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1 Beaverton Literature- A to Z

The Box: Tales from the Darkroom

by

The Box: Tales from the Darkroom Cover

 

Synopses & Reviews

Publisher Comments:

The Tin Drum, one of the great novels of the twentieth century, was published in Ralph Manheim's outstanding translation in 1959. It became a runaway bestseller and catapulted its young author to the forefront of world literature.

To mark the fiftieth anniversary of the original publication, Houghton Mifflin Harcourt, along with Grasss publishers all over the world, is bringing out a new translation of this classic novel. Breon Mitchell, acclaimed translator and scholar, has drawn from many sources: from a wealth of detailed scholarship; from a wide range of newly-available reference works; and from the author himself. The result is a translation that is more faithful to Grasss style and rhythm, restores omissions, and reflects more fully the complexity of the original work.

After fifty years, THE TIN DRUM has, if anything, gained in power and relevance. All of Grasss amazing evocations are still there, and still amazing: Oskar Matzerath, the indomitable drummer; his grandmother, Anna Koljaiczek; his mother, Agnes; Alfred Matzerath and Jan Bronski, his presumptive fathers; Oskars midget friends—Bebra, the great circus master and Roswitha Raguna, the famous somnambulist; Sister Scholastica and Sister Agatha, the Right Reverend Father Wiehnke; the Greffs, the Schefflers, Herr Fajngold, all Kashubians, Poles, Germans, and Jews—waiting to be discovered and re-discovered.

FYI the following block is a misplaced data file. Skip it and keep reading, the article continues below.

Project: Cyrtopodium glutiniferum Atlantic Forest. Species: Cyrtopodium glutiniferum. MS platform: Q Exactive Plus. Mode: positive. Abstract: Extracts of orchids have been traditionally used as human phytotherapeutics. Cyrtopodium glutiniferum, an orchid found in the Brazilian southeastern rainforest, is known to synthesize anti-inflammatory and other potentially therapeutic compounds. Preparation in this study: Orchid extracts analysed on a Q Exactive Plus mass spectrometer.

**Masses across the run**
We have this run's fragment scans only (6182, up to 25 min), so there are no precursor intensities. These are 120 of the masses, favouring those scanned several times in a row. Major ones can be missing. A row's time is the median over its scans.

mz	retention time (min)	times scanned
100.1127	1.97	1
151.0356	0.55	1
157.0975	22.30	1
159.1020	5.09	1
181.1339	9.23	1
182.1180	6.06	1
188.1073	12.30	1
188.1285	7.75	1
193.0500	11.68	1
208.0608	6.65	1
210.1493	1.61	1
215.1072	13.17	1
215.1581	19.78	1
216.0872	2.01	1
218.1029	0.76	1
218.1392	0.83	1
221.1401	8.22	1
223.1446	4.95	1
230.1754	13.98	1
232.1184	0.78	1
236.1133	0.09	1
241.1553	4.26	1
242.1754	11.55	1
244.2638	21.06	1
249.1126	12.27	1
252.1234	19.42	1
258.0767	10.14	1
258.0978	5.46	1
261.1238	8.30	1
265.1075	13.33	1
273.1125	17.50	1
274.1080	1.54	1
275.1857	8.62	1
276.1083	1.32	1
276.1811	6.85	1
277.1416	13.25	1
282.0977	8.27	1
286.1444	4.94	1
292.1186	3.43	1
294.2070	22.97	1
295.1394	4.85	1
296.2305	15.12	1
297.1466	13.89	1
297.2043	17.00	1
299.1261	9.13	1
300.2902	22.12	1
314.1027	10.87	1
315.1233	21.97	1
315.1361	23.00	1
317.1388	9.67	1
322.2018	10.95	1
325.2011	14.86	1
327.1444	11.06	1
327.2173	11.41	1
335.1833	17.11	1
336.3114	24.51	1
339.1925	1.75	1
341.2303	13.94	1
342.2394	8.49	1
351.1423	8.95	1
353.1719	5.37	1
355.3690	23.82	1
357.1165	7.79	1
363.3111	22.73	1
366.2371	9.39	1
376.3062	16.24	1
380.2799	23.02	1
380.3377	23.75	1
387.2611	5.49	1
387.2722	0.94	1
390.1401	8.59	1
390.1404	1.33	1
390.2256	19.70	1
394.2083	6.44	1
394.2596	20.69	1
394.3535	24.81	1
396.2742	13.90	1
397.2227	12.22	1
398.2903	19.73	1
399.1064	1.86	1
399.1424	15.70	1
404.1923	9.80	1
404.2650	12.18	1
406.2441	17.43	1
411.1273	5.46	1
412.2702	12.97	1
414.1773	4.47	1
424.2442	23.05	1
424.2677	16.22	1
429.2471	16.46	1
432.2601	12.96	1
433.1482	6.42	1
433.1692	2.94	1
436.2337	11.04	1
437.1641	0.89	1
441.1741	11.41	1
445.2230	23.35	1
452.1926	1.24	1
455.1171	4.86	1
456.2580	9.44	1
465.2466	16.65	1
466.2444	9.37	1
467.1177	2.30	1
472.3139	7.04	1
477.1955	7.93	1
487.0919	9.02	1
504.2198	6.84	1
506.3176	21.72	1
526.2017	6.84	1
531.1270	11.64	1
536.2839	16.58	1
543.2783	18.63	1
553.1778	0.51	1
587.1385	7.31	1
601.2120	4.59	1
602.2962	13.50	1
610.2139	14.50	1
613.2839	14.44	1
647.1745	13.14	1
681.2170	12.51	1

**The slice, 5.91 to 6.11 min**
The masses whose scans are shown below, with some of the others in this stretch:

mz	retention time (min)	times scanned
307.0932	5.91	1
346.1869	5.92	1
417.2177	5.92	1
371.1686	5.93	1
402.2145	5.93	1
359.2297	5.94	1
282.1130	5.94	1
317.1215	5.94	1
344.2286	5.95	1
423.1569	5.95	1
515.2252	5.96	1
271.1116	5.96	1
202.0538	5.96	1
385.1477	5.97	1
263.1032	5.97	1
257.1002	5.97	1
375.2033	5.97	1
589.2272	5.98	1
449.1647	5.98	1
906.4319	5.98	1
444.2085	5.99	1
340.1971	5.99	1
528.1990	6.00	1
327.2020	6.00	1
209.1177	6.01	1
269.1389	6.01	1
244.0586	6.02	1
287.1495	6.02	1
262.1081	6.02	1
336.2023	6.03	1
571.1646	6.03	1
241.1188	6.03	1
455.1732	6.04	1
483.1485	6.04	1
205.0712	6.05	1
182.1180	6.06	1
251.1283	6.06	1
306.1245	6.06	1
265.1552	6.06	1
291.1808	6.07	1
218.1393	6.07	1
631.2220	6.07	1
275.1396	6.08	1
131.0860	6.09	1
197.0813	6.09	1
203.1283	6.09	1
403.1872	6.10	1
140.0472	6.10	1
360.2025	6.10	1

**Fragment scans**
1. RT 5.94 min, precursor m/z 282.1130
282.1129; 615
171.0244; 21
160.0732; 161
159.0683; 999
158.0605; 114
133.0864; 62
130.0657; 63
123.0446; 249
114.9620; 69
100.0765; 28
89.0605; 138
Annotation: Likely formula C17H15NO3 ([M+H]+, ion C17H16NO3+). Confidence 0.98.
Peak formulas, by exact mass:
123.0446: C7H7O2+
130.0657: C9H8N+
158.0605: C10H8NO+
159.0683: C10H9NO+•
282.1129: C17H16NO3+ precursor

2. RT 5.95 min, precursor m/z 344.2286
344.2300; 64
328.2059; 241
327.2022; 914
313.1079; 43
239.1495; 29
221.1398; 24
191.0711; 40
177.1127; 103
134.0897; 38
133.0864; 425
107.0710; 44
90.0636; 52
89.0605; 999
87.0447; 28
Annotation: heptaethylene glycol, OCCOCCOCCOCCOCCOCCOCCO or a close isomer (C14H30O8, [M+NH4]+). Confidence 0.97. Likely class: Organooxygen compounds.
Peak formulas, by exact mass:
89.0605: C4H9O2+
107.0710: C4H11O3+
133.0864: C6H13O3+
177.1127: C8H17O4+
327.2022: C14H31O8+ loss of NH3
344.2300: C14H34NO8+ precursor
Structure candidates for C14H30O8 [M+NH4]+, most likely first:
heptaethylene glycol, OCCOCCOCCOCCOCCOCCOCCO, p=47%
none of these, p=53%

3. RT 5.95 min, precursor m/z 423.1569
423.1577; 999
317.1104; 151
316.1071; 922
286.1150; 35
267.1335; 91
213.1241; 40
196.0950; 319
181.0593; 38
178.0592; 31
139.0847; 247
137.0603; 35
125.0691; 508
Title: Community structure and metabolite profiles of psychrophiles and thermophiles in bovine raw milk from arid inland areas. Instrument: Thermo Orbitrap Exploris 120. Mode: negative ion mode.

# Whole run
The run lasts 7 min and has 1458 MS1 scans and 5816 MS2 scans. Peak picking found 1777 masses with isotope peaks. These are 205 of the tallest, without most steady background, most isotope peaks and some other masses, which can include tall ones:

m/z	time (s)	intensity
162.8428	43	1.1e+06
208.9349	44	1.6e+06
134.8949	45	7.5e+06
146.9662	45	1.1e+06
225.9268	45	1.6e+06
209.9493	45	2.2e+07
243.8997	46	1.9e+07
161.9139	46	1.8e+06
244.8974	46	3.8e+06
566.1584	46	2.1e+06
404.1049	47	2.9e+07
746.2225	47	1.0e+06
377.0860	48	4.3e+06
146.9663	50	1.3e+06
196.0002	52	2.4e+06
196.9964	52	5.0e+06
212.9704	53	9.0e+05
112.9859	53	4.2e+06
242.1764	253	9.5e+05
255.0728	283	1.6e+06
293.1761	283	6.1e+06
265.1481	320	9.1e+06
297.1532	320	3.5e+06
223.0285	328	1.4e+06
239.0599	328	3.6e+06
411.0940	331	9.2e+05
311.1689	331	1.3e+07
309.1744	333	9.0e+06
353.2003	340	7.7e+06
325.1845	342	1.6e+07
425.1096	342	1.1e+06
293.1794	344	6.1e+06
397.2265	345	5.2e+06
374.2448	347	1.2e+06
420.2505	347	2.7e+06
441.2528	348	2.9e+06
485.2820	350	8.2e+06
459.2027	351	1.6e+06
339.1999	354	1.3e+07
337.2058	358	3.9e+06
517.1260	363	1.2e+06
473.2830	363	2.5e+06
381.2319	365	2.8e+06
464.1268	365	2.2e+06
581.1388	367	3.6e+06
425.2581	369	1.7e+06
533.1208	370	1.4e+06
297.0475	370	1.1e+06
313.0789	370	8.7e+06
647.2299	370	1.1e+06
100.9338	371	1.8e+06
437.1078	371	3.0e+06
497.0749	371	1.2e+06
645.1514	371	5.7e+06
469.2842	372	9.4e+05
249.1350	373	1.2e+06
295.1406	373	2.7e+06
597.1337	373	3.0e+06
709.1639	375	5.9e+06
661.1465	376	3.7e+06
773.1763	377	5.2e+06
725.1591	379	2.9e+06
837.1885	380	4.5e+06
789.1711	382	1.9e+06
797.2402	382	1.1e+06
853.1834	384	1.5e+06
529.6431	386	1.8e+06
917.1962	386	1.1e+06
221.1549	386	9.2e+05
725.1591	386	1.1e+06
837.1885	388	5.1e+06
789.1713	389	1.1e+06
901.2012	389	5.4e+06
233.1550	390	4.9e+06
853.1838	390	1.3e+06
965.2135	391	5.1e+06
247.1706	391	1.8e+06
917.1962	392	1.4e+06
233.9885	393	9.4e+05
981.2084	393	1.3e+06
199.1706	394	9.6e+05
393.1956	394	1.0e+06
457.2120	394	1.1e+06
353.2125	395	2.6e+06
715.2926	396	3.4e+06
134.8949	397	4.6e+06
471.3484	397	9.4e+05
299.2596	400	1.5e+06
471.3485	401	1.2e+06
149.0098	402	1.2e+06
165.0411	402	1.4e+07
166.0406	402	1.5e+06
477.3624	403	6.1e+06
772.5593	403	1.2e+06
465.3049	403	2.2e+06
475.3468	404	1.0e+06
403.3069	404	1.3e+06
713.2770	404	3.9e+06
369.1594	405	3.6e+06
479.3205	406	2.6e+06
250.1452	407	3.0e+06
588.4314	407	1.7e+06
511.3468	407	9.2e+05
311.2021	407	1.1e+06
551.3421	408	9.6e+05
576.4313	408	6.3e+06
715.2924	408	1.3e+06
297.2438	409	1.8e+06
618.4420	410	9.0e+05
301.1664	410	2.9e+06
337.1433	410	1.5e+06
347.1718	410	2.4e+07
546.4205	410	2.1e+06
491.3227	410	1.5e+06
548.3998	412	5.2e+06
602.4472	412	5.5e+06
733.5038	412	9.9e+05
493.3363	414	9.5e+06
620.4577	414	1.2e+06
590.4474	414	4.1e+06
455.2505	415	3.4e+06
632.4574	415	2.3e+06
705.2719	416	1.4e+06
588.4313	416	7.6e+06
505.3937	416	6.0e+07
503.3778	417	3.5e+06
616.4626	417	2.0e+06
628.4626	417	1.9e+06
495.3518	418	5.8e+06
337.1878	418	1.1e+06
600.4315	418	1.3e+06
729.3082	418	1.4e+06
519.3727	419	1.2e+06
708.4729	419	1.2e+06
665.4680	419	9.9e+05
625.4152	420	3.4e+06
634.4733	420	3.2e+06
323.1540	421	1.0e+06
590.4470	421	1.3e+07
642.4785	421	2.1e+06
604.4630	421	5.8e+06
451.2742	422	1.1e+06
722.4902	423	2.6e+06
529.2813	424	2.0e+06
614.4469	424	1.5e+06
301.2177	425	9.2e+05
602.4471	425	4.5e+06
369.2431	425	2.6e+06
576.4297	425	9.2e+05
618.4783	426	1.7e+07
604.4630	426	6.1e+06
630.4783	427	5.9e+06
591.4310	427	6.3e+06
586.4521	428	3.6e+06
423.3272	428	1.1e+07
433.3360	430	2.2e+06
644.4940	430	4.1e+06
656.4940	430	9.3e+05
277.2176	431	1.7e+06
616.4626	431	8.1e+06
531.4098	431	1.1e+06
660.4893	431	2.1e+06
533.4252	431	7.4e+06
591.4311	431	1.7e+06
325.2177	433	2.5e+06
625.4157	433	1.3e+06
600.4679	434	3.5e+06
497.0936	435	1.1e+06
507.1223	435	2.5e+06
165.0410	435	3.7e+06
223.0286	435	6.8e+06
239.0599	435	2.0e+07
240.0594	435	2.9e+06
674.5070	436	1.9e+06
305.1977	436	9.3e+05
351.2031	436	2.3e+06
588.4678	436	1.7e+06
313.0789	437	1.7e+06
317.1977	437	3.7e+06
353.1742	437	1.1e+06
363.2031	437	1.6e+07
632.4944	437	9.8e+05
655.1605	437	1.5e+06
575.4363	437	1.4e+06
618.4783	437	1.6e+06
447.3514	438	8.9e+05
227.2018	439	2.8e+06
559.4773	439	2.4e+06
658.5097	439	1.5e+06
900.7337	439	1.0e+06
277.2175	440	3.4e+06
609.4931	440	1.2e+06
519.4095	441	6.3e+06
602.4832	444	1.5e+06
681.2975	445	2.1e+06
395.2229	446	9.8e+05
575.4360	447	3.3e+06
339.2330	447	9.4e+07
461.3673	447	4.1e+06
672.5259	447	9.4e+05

Synopsis:

Memories from Grass's children

Synopsis:

One of the greatest modern novels, THE TIN DRUM is the story of thirty-year-old Oskar Matzerath, who has lived through the long Nazi nightmare and who, as the novel begins, is being held in a mental institution. Matzerath provides a profound yet hilarious perspective on both German history and the human condition in the modern world.

Synopsis:

In a work of great originality, Germany's most eminent writer examines the victories and terrors of the twentieth century, a period of astounding change for mankind. Great events and seemingly trivial occurrences, technical developments and scientific achievements, war and disasters, and new beginnings, all unfold to display our century in its glory and grimness. A rich and lively display of Grass's extraordinary imagination, the 100 interlinked stories in this volume-one for each year from 1900 to 1999-present a historical and social portrait for the millennium, a tale of our times in all its grandeur and all its horror.

Synopsis:

'
“Once upon a time there was a father who, because he had grown old, called together his sons and daughtersfour, five, six, eight in numberand finally convinced them, after long hesitation, to do as he wished. Now they are sitting around a table and begin to talk . . .”